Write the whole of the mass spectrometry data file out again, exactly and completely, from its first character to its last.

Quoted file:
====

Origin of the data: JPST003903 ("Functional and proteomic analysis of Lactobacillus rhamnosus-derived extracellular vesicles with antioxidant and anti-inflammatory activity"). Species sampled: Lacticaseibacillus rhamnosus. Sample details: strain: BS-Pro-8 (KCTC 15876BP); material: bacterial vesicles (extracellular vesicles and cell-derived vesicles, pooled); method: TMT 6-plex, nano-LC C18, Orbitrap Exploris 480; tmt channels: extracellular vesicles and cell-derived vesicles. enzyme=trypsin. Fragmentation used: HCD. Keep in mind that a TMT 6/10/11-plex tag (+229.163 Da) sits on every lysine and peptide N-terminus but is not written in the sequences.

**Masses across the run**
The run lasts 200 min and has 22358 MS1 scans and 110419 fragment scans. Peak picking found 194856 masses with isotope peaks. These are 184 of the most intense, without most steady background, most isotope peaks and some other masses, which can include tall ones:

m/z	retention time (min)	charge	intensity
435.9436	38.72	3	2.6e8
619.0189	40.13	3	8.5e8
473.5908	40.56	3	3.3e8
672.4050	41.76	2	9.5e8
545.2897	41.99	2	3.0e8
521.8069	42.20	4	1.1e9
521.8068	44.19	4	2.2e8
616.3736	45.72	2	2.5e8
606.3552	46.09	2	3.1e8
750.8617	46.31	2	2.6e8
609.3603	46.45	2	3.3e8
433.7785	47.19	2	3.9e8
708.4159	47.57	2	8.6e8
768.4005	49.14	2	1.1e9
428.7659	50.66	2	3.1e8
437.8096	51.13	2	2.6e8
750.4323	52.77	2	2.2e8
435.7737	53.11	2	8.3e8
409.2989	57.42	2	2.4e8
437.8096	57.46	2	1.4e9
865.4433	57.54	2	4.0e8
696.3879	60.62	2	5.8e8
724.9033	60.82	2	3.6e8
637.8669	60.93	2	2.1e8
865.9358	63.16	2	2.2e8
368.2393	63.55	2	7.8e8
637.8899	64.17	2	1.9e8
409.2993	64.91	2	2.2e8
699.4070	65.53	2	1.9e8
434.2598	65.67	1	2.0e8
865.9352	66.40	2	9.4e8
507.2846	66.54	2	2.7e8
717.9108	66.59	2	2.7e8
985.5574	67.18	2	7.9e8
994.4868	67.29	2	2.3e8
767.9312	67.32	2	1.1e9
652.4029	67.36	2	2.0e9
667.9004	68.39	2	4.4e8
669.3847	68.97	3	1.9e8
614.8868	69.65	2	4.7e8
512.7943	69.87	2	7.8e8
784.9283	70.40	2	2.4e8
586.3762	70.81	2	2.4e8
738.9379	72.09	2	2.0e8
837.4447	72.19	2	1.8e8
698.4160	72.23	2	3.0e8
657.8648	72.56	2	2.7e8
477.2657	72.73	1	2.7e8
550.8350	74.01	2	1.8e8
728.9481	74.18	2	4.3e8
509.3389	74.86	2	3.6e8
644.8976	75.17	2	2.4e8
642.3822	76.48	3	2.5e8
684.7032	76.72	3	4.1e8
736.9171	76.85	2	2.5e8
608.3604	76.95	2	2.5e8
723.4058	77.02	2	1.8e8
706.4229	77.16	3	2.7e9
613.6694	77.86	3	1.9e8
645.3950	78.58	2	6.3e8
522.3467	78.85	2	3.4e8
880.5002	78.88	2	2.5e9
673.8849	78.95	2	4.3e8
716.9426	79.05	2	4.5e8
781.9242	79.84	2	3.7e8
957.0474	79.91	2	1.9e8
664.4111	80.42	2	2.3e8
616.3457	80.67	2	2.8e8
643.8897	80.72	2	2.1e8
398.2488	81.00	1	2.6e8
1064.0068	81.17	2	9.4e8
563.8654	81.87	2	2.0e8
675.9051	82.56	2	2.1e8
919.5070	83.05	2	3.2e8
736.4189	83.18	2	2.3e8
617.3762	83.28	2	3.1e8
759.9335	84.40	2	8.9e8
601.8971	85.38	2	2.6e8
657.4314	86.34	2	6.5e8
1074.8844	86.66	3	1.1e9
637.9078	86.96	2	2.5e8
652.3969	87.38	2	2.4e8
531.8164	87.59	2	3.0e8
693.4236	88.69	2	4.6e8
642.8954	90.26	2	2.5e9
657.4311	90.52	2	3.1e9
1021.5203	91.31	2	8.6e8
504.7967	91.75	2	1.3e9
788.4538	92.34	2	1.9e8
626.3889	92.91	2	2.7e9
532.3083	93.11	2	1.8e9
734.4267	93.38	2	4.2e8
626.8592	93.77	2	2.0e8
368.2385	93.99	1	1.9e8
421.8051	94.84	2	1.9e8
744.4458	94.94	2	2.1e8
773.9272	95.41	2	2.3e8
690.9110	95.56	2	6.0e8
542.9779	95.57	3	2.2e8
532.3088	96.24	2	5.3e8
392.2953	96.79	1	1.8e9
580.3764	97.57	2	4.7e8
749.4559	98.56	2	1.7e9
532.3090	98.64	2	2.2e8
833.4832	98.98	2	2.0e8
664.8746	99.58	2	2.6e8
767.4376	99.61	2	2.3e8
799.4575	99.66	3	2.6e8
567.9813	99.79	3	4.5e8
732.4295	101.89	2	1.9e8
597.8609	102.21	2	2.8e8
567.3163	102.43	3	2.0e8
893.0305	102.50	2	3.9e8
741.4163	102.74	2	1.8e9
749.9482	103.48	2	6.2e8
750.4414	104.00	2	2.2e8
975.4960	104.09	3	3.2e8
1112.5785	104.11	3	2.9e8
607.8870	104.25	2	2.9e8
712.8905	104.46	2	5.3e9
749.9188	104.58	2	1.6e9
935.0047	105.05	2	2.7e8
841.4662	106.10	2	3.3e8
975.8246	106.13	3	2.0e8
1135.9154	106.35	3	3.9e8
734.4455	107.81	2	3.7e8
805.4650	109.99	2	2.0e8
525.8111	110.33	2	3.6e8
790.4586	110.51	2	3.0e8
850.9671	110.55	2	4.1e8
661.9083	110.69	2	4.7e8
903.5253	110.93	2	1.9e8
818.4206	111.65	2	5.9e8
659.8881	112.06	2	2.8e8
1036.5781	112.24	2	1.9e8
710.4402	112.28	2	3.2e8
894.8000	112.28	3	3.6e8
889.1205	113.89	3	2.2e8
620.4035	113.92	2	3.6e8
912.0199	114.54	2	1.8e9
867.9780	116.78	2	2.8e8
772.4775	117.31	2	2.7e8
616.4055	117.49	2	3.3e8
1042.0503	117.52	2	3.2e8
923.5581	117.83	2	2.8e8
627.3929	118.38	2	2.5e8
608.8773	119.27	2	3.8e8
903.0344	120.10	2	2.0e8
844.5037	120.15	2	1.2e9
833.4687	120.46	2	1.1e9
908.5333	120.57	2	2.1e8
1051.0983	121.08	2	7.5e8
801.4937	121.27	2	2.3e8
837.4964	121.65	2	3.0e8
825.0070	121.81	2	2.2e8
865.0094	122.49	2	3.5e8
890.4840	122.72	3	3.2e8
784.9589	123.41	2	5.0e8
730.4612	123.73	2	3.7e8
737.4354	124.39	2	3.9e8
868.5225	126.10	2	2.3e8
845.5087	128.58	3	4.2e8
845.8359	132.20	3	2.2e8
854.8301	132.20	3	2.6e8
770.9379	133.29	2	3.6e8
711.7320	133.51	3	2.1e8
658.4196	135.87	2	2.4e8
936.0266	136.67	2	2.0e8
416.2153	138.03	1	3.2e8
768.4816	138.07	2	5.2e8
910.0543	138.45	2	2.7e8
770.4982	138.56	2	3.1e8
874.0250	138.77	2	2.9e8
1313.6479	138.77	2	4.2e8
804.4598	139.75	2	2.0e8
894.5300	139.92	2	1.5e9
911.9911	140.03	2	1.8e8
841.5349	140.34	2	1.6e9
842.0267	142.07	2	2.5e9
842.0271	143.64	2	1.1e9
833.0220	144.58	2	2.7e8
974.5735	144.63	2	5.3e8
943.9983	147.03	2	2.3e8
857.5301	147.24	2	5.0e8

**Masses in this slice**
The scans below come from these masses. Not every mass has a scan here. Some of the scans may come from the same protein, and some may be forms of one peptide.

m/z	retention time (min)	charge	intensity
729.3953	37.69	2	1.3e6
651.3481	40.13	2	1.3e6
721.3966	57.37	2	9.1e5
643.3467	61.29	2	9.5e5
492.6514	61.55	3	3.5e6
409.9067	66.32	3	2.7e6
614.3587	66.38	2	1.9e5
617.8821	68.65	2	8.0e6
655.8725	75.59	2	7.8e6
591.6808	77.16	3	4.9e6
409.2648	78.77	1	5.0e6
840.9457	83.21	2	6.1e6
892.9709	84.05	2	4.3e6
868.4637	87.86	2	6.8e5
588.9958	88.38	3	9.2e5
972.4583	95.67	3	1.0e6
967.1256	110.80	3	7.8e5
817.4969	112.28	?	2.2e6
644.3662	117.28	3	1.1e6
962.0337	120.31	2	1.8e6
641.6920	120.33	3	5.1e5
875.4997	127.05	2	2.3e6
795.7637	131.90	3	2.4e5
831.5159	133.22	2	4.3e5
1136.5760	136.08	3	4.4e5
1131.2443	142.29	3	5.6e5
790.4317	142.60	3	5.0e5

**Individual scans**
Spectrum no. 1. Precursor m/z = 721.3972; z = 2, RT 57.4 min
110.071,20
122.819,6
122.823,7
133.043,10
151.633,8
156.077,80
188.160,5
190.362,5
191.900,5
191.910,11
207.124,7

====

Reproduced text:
Origin of the data: JPST003903 ("Functional and proteomic analysis of Lactobacillus rhamnosus-derived extracellular vesicles with antioxidant and anti-inflammatory activity"). Species sampled: Lacticaseibacillus rhamnosus. Sample details: strain: BS-Pro-8 (KCTC 15876BP); material: bacterial vesicles (extracellular vesicles and cell-derived vesicles, pooled); method: TMT 6-plex, nano-LC C18, Orbitrap Exploris 480; tmt channels: extracellular vesicles and cell-derived vesicles. enzyme=trypsin. Fragmentation used: HCD. Keep in mind that a TMT 6/10/11-plex tag (+229.163 Da) sits on every lysine and peptide N-terminus but is not written in the sequences.

**Masses across the run**
The run lasts 200 min and has 22358 MS1 scans and 110419 fragment scans. Peak picking found 194856 masses with isotope peaks. These are 184 of the most intense, without most steady background, most isotope peaks and some other masses, which can include tall ones:

m/z	retention time (min)	charge	intensity
435.9436	38.72	3	2.6e8
619.0189	40.13	3	8.5e8
473.5908	40.56	3	3.3e8
672.4050	41.76	2	9.5e8
545.2897	41.99	2	3.0e8
521.8069	42.20	4	1.1e9
521.8068	44.19	4	2.2e8
616.3736	45.72	2	2.5e8
606.3552	46.09	2	3.1e8
750.8617	46.31	2	2.6e8
609.3603	46.45	2	3.3e8
433.7785	47.19	2	3.9e8
708.4159	47.57	2	8.6e8
768.4005	49.14	2	1.1e9
428.7659	50.66	2	3.1e8
437.8096	51.13	2	2.6e8
750.4323	52.77	2	2.2e8
435.7737	53.11	2	8.3e8
409.2989	57.42	2	2.4e8
437.8096	57.46	2	1.4e9
865.4433	57.54	2	4.0e8
696.3879	60.62	2	5.8e8
724.9033	60.82	2	3.6e8
637.8669	60.93	2	2.1e8
865.9358	63.16	2	2.2e8
368.2393	63.55	2	7.8e8
637.8899	64.17	2	1.9e8
409.2993	64.91	2	2.2e8
699.4070	65.53	2	1.9e8
434.2598	65.67	1	2.0e8
865.9352	66.40	2	9.4e8
507.2846	66.54	2	2.7e8
717.9108	66.59	2	2.7e8
985.5574	67.18	2	7.9e8
994.4868	67.29	2	2.3e8
767.9312	67.32	2	1.1e9
652.4029	67.36	2	2.0e9
667.9004	68.39	2	4.4e8
669.3847	68.97	3	1.9e8
614.8868	69.65	2	4.7e8
512.7943	69.87	2	7.8e8
784.9283	70.40	2	2.4e8
586.3762	70.81	2	2.4e8
738.9379	72.09	2	2.0e8
837.4447	72.19	2	1.8e8
698.4160	72.23	2	3.0e8
657.8648	72.56	2	2.7e8
477.2657	72.73	1	2.7e8
550.8350	74.01	2	1.8e8
728.9481	74.18	2	4.3e8
509.3389	74.86	2	3.6e8
644.8976	75.17	2	2.4e8
642.3822	76.48	3	2.5e8
684.7032	76.72	3	4.1e8
736.9171	76.85	2	2.5e8
608.3604	76.95	2	2.5e8
723.4058	77.02	2	1.8e8
706.4229	77.16	3	2.7e9
613.6694	77.86	3	1.9e8
645.3950	78.58	2	6.3e8
522.3467	78.85	2	3.4e8
880.5002	78.88	2	2.5e9
673.8849	78.95	2	4.3e8
716.9426	79.05	2	4.5e8
781.9242	79.84	2	3.7e8
957.0474	79.91	2	1.9e8
664.4111	80.42	2	2.3e8
616.3457	80.67	2	2.8e8
643.8897	80.72	2	2.1e8
398.2488	81.00	1	2.6e8
1064.0068	81.17	2	9.4e8
563.8654	81.87	2	2.0e8
675.9051	82.56	2	2.1e8
919.5070	83.05	2	3.2e8
736.4189	83.18	2	2.3e8
617.3762	83.28	2	3.1e8
759.9335	84.40	2	8.9e8
601.8971	85.38	2	2.6e8
657.4314	86.34	2	6.5e8
1074.8844	86.66	3	1.1e9
637.9078	86.96	2	2.5e8
652.3969	87.38	2	2.4e8
531.8164	87.59	2	3.0e8
693.4236	88.69	2	4.6e8
642.8954	90.26	2	2.5e9
657.4311	90.52	2	3.1e9
1021.5203	91.31	2	8.6e8
504.7967	91.75	2	1.3e9
788.4538	92.34	2	1.9e8
626.3889	92.91	2	2.7e9
532.3083	93.11	2	1.8e9
734.4267	93.38	2	4.2e8
626.8592	93.77	2	2.0e8
368.2385	93.99	1	1.9e8
421.8051	94.84	2	1.9e8
744.4458	94.94	2	2.1e8
773.9272	95.41	2	2.3e8
690.9110	95.56	2	6.0e8
542.9779	95.57	3	2.2e8
532.3088	96.24	2	5.3e8
392.2953	96.79	1	1.8e9
580.3764	97.57	2	4.7e8
749.4559	98.56	2	1.7e9
532.3090	98.64	2	2.2e8
833.4832	98.98	2	2.0e8
664.8746	99.58	2	2.6e8
767.4376	99.61	2	2.3e8
799.4575	99.66	3	2.6e8
567.9813	99.79	3	4.5e8
732.4295	101.89	2	1.9e8
597.8609	102.21	2	2.8e8
567.3163	102.43	3	2.0e8
893.0305	102.50	2	3.9e8
741.4163	102.74	2	1.8e9
749.9482	103.48	2	6.2e8
750.4414	104.00	2	2.2e8
975.4960	104.09	3	3.2e8
1112.5785	104.11	3	2.9e8
607.8870	104.25	2	2.9e8
712.8905	104.46	2	5.3e9
749.9188	104.58	2	1.6e9
935.0047	105.05	2	2.7e8
841.4662	106.10	2	3.3e8
975.8246	106.13	3	2.0e8
1135.9154	106.35	3	3.9e8
734.4455	107.81	2	3.7e8
805.4650	109.99	2	2.0e8
525.8111	110.33	2	3.6e8
790.4586	110.51	2	3.0e8
850.9671	110.55	2	4.1e8
661.9083	110.69	2	4.7e8
903.5253	110.93	2	1.9e8
818.4206	111.65	2	5.9e8
659.8881	112.06	2	2.8e8
1036.5781	112.24	2	1.9e8
710.4402	112.28	2	3.2e8
894.8000	112.28	3	3.6e8
889.1205	113.89	3	2.2e8
620.4035	113.92	2	3.6e8
912.0199	114.54	2	1.8e9
867.9780	116.78	2	2.8e8
772.4775	117.31	2	2.7e8
616.4055	117.49	2	3.3e8
1042.0503	117.52	2	3.2e8
923.5581	117.83	2	2.8e8
627.3929	118.38	2	2.5e8
608.8773	119.27	2	3.8e8
903.0344	120.10	2	2.0e8
844.5037	120.15	2	1.2e9
833.4687	120.46	2	1.1e9
908.5333	120.57	2	2.1e8
1051.0983	121.08	2	7.5e8
801.4937	121.27	2	2.3e8
837.4964	121.65	2	3.0e8
825.0070	121.81	2	2.2e8
865.0094	122.49	2	3.5e8
890.4840	122.72	3	3.2e8
784.9589	123.41	2	5.0e8
730.4612	123.73	2	3.7e8
737.4354	124.39	2	3.9e8
868.5225	126.10	2	2.3e8
845.5087	128.58	3	4.2e8
845.8359	132.20	3	2.2e8
854.8301	132.20	3	2.6e8
770.9379	133.29	2	3.6e8
711.7320	133.51	3	2.1e8
658.4196	135.87	2	2.4e8
936.0266	136.67	2	2.0e8
416.2153	138.03	1	3.2e8
768.4816	138.07	2	5.2e8
910.0543	138.45	2	2.7e8
770.4982	138.56	2	3.1e8
874.0250	138.77	2	2.9e8
1313.6479	138.77	2	4.2e8
804.4598	139.75	2	2.0e8
894.5300	139.92	2	1.5e9
911.9911	140.03	2	1.8e8
841.5349	140.34	2	1.6e9
842.0267	142.07	2	2.5e9
842.0271	143.64	2	1.1e9
833.0220	144.58	2	2.7e8
974.5735	144.63	2	5.3e8
943.9983	147.03	2	2.3e8
857.5301	147.24	2	5.0e8

**Masses in this slice**
The scans below come from these masses. Not every mass has a scan here. Some of the scans may come from the same protein, and some may be forms of one peptide.

m/z	retention time (min)	charge	intensity
729.3953	37.69	2	1.3e6
651.3481	40.13	2	1.3e6
721.3966	57.37	2	9.1e5
643.3467	61.29	2	9.5e5
492.6514	61.55	3	3.5e6
409.9067	66.32	3	2.7e6
614.3587	66.38	2	1.9e5
617.8821	68.65	2	8.0e6
655.8725	75.59	2	7.8e6
591.6808	77.16	3	4.9e6
409.2648	78.77	1	5.0e6
840.9457	83.21	2	6.1e6
892.9709	84.05	2	4.3e6
868.4637	87.86	2	6.8e5
588.9958	88.38	3	9.2e5
972.4583	95.67	3	1.0e6
967.1256	110.80	3	7.8e5
817.4969	112.28	?	2.2e6
644.3662	117.28	3	1.1e6
962.0337	120.31	2	1.8e6
641.6920	120.33	3	5.1e5
875.4997	127.05	2	2.3e6
795.7637	131.90	3	2.4e5
831.5159	133.22	2	4.3e5
1136.5760	136.08	3	4.4e5
1131.2443	142.29	3	5.6e5
790.4317	142.60	3	5.0e5

**Individual scans**
Spectrum no. 1. Precursor m/z = 721.3972; z = 2, RT 57.4 min
110.071,20
122.819,6
122.823,7
133.043,10
151.633,8
156.077,80
188.160,5
190.362,5
191.900,5
191.910,11
207.124,7